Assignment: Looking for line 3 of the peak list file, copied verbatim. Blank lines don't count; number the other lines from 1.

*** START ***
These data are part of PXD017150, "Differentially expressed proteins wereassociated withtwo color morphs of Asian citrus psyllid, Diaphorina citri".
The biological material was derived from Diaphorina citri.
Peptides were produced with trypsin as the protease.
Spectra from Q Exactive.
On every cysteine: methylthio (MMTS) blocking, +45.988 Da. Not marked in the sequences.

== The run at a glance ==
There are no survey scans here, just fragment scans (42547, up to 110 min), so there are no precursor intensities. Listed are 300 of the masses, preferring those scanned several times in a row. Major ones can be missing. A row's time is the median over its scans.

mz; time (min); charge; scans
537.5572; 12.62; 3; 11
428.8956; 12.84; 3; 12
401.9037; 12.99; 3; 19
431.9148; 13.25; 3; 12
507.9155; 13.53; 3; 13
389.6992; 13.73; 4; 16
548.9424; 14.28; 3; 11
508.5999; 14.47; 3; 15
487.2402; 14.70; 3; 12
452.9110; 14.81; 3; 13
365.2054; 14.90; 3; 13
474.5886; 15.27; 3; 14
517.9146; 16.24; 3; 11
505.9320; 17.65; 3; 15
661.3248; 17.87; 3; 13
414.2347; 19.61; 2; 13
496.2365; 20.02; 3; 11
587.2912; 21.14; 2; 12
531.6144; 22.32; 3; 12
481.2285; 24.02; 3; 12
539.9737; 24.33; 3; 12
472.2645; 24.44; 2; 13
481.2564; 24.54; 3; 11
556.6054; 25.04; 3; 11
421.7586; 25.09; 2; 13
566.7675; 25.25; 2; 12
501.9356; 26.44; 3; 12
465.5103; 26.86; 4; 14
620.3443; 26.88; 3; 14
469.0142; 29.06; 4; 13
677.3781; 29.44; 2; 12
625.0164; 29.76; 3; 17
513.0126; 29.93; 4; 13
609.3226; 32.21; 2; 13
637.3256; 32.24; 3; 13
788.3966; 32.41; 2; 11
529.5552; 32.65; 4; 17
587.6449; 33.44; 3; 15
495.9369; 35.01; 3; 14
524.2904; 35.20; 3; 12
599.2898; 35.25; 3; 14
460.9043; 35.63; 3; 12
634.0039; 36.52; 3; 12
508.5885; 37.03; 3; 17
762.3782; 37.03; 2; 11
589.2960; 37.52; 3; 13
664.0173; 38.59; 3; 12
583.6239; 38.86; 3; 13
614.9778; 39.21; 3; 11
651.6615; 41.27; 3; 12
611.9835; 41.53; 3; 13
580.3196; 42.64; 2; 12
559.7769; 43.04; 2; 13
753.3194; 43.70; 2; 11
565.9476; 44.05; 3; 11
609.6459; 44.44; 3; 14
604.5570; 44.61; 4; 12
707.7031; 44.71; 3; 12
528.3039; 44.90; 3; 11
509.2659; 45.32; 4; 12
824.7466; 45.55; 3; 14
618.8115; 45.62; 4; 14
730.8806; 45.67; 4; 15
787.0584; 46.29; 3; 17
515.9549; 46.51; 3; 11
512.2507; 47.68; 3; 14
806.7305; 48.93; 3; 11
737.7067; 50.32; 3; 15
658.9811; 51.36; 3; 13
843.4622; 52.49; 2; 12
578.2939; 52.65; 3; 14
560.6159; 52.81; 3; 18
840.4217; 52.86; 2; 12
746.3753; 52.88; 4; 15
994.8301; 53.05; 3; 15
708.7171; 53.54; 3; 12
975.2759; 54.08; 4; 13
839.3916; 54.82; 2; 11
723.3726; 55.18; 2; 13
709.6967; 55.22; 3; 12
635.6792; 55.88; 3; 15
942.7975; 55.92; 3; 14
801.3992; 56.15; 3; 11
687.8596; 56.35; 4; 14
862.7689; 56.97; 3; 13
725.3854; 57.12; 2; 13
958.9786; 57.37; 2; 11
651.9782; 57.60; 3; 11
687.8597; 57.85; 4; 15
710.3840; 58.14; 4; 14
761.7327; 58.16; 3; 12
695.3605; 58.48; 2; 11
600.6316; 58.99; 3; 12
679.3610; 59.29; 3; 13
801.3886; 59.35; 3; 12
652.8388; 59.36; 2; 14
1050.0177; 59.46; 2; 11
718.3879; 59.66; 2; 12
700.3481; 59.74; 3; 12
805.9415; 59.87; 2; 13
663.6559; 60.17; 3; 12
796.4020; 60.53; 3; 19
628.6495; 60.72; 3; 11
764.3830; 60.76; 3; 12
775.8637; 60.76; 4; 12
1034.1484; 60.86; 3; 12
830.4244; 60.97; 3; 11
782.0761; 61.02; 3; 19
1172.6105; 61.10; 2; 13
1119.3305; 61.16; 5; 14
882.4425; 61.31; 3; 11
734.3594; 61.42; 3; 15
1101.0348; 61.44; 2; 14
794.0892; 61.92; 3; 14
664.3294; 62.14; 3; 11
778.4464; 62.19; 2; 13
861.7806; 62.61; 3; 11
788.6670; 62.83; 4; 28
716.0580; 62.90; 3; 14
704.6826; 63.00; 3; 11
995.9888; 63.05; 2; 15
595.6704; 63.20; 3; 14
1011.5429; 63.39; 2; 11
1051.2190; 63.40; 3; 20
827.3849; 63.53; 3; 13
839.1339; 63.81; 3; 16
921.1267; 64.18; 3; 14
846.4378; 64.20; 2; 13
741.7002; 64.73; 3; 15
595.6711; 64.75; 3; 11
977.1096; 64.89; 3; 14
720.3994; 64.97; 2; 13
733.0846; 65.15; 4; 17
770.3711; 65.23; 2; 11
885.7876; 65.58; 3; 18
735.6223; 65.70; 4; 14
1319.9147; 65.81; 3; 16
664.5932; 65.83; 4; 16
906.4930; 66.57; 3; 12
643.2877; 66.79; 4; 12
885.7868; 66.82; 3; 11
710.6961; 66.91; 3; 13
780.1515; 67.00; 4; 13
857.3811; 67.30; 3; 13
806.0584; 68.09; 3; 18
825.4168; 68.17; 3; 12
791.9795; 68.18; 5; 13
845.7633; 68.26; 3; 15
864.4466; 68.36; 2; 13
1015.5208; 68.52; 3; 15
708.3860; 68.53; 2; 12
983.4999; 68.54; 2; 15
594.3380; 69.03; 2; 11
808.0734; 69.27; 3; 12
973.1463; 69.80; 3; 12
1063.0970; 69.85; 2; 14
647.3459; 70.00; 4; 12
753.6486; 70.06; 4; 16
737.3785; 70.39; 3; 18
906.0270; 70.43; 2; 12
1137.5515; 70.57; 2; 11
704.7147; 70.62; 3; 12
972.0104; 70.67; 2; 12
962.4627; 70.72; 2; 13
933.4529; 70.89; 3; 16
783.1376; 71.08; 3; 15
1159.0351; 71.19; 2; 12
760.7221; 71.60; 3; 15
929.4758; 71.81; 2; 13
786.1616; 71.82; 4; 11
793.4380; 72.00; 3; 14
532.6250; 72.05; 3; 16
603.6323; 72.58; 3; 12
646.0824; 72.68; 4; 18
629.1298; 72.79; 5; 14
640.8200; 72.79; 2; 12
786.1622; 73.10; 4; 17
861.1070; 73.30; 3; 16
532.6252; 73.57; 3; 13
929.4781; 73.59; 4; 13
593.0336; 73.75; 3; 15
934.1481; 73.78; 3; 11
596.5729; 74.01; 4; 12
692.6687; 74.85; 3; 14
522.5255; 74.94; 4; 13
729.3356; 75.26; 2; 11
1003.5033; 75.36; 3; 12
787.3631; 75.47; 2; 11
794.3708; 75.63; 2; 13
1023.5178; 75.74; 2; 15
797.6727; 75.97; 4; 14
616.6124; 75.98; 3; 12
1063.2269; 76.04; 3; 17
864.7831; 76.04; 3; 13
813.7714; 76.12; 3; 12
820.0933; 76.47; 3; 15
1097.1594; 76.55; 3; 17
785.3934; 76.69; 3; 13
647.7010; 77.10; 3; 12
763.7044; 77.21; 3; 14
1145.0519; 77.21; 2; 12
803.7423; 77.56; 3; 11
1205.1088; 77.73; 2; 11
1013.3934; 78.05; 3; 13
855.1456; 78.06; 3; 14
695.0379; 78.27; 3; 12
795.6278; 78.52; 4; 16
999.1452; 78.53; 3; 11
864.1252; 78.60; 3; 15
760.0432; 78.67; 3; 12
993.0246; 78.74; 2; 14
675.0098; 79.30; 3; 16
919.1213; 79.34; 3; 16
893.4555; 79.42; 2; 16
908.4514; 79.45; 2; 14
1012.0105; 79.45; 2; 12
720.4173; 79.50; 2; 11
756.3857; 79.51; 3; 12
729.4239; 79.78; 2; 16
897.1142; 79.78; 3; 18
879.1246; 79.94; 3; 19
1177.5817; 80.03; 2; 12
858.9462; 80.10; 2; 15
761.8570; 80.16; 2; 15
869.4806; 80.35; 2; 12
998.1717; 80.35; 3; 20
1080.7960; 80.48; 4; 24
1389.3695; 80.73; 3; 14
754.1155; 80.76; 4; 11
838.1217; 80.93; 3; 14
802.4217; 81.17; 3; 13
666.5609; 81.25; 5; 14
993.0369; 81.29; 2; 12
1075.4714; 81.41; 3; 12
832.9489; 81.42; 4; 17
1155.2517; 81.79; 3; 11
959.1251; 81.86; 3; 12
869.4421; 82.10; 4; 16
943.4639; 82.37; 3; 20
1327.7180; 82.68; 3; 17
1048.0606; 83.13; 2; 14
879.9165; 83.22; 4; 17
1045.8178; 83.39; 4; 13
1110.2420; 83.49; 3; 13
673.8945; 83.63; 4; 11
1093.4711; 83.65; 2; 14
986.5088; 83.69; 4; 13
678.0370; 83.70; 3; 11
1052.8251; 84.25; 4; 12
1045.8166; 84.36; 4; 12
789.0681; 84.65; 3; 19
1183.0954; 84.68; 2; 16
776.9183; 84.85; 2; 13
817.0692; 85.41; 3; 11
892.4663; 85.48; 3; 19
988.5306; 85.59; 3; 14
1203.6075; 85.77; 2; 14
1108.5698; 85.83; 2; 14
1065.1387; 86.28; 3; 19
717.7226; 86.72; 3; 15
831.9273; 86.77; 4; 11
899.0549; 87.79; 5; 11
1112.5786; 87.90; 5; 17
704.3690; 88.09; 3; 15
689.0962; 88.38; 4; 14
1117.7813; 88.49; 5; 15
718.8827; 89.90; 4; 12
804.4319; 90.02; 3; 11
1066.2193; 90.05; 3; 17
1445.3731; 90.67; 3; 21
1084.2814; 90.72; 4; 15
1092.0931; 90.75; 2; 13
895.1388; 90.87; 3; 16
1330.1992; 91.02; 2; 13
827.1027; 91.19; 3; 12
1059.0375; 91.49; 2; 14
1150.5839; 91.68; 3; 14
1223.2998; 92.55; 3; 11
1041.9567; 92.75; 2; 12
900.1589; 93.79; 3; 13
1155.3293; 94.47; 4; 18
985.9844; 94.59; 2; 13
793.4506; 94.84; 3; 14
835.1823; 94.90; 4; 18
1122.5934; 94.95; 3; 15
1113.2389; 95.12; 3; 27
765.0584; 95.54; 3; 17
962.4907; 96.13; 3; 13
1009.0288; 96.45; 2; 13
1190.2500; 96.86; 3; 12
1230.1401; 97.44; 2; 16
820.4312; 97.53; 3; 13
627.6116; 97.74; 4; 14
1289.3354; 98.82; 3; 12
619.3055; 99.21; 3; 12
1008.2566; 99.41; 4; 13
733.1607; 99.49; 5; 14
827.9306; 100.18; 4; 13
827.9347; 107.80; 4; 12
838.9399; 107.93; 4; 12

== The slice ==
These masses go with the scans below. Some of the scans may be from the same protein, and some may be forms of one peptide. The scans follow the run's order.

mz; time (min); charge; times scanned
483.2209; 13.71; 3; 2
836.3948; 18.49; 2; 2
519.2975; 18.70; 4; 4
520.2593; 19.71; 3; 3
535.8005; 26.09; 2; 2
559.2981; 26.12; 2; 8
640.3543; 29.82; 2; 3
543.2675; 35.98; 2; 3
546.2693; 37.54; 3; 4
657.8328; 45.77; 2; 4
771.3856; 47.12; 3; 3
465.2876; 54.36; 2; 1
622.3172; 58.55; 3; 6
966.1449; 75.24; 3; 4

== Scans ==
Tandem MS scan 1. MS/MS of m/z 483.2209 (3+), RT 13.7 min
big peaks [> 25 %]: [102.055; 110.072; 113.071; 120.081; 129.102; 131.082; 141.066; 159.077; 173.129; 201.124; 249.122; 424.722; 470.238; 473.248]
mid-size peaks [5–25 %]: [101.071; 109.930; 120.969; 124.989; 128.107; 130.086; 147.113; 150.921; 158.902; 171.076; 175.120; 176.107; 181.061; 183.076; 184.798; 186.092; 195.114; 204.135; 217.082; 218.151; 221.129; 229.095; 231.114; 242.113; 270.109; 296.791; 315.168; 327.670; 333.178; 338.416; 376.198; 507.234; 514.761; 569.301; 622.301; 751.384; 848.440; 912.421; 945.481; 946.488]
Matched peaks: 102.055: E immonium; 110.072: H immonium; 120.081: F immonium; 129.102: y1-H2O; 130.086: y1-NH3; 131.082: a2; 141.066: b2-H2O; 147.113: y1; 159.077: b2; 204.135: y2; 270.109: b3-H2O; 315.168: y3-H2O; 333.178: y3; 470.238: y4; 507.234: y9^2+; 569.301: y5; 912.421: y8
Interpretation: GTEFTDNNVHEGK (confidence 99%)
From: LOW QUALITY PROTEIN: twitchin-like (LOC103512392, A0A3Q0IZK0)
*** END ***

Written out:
Peptides were produced with trypsin as the protease.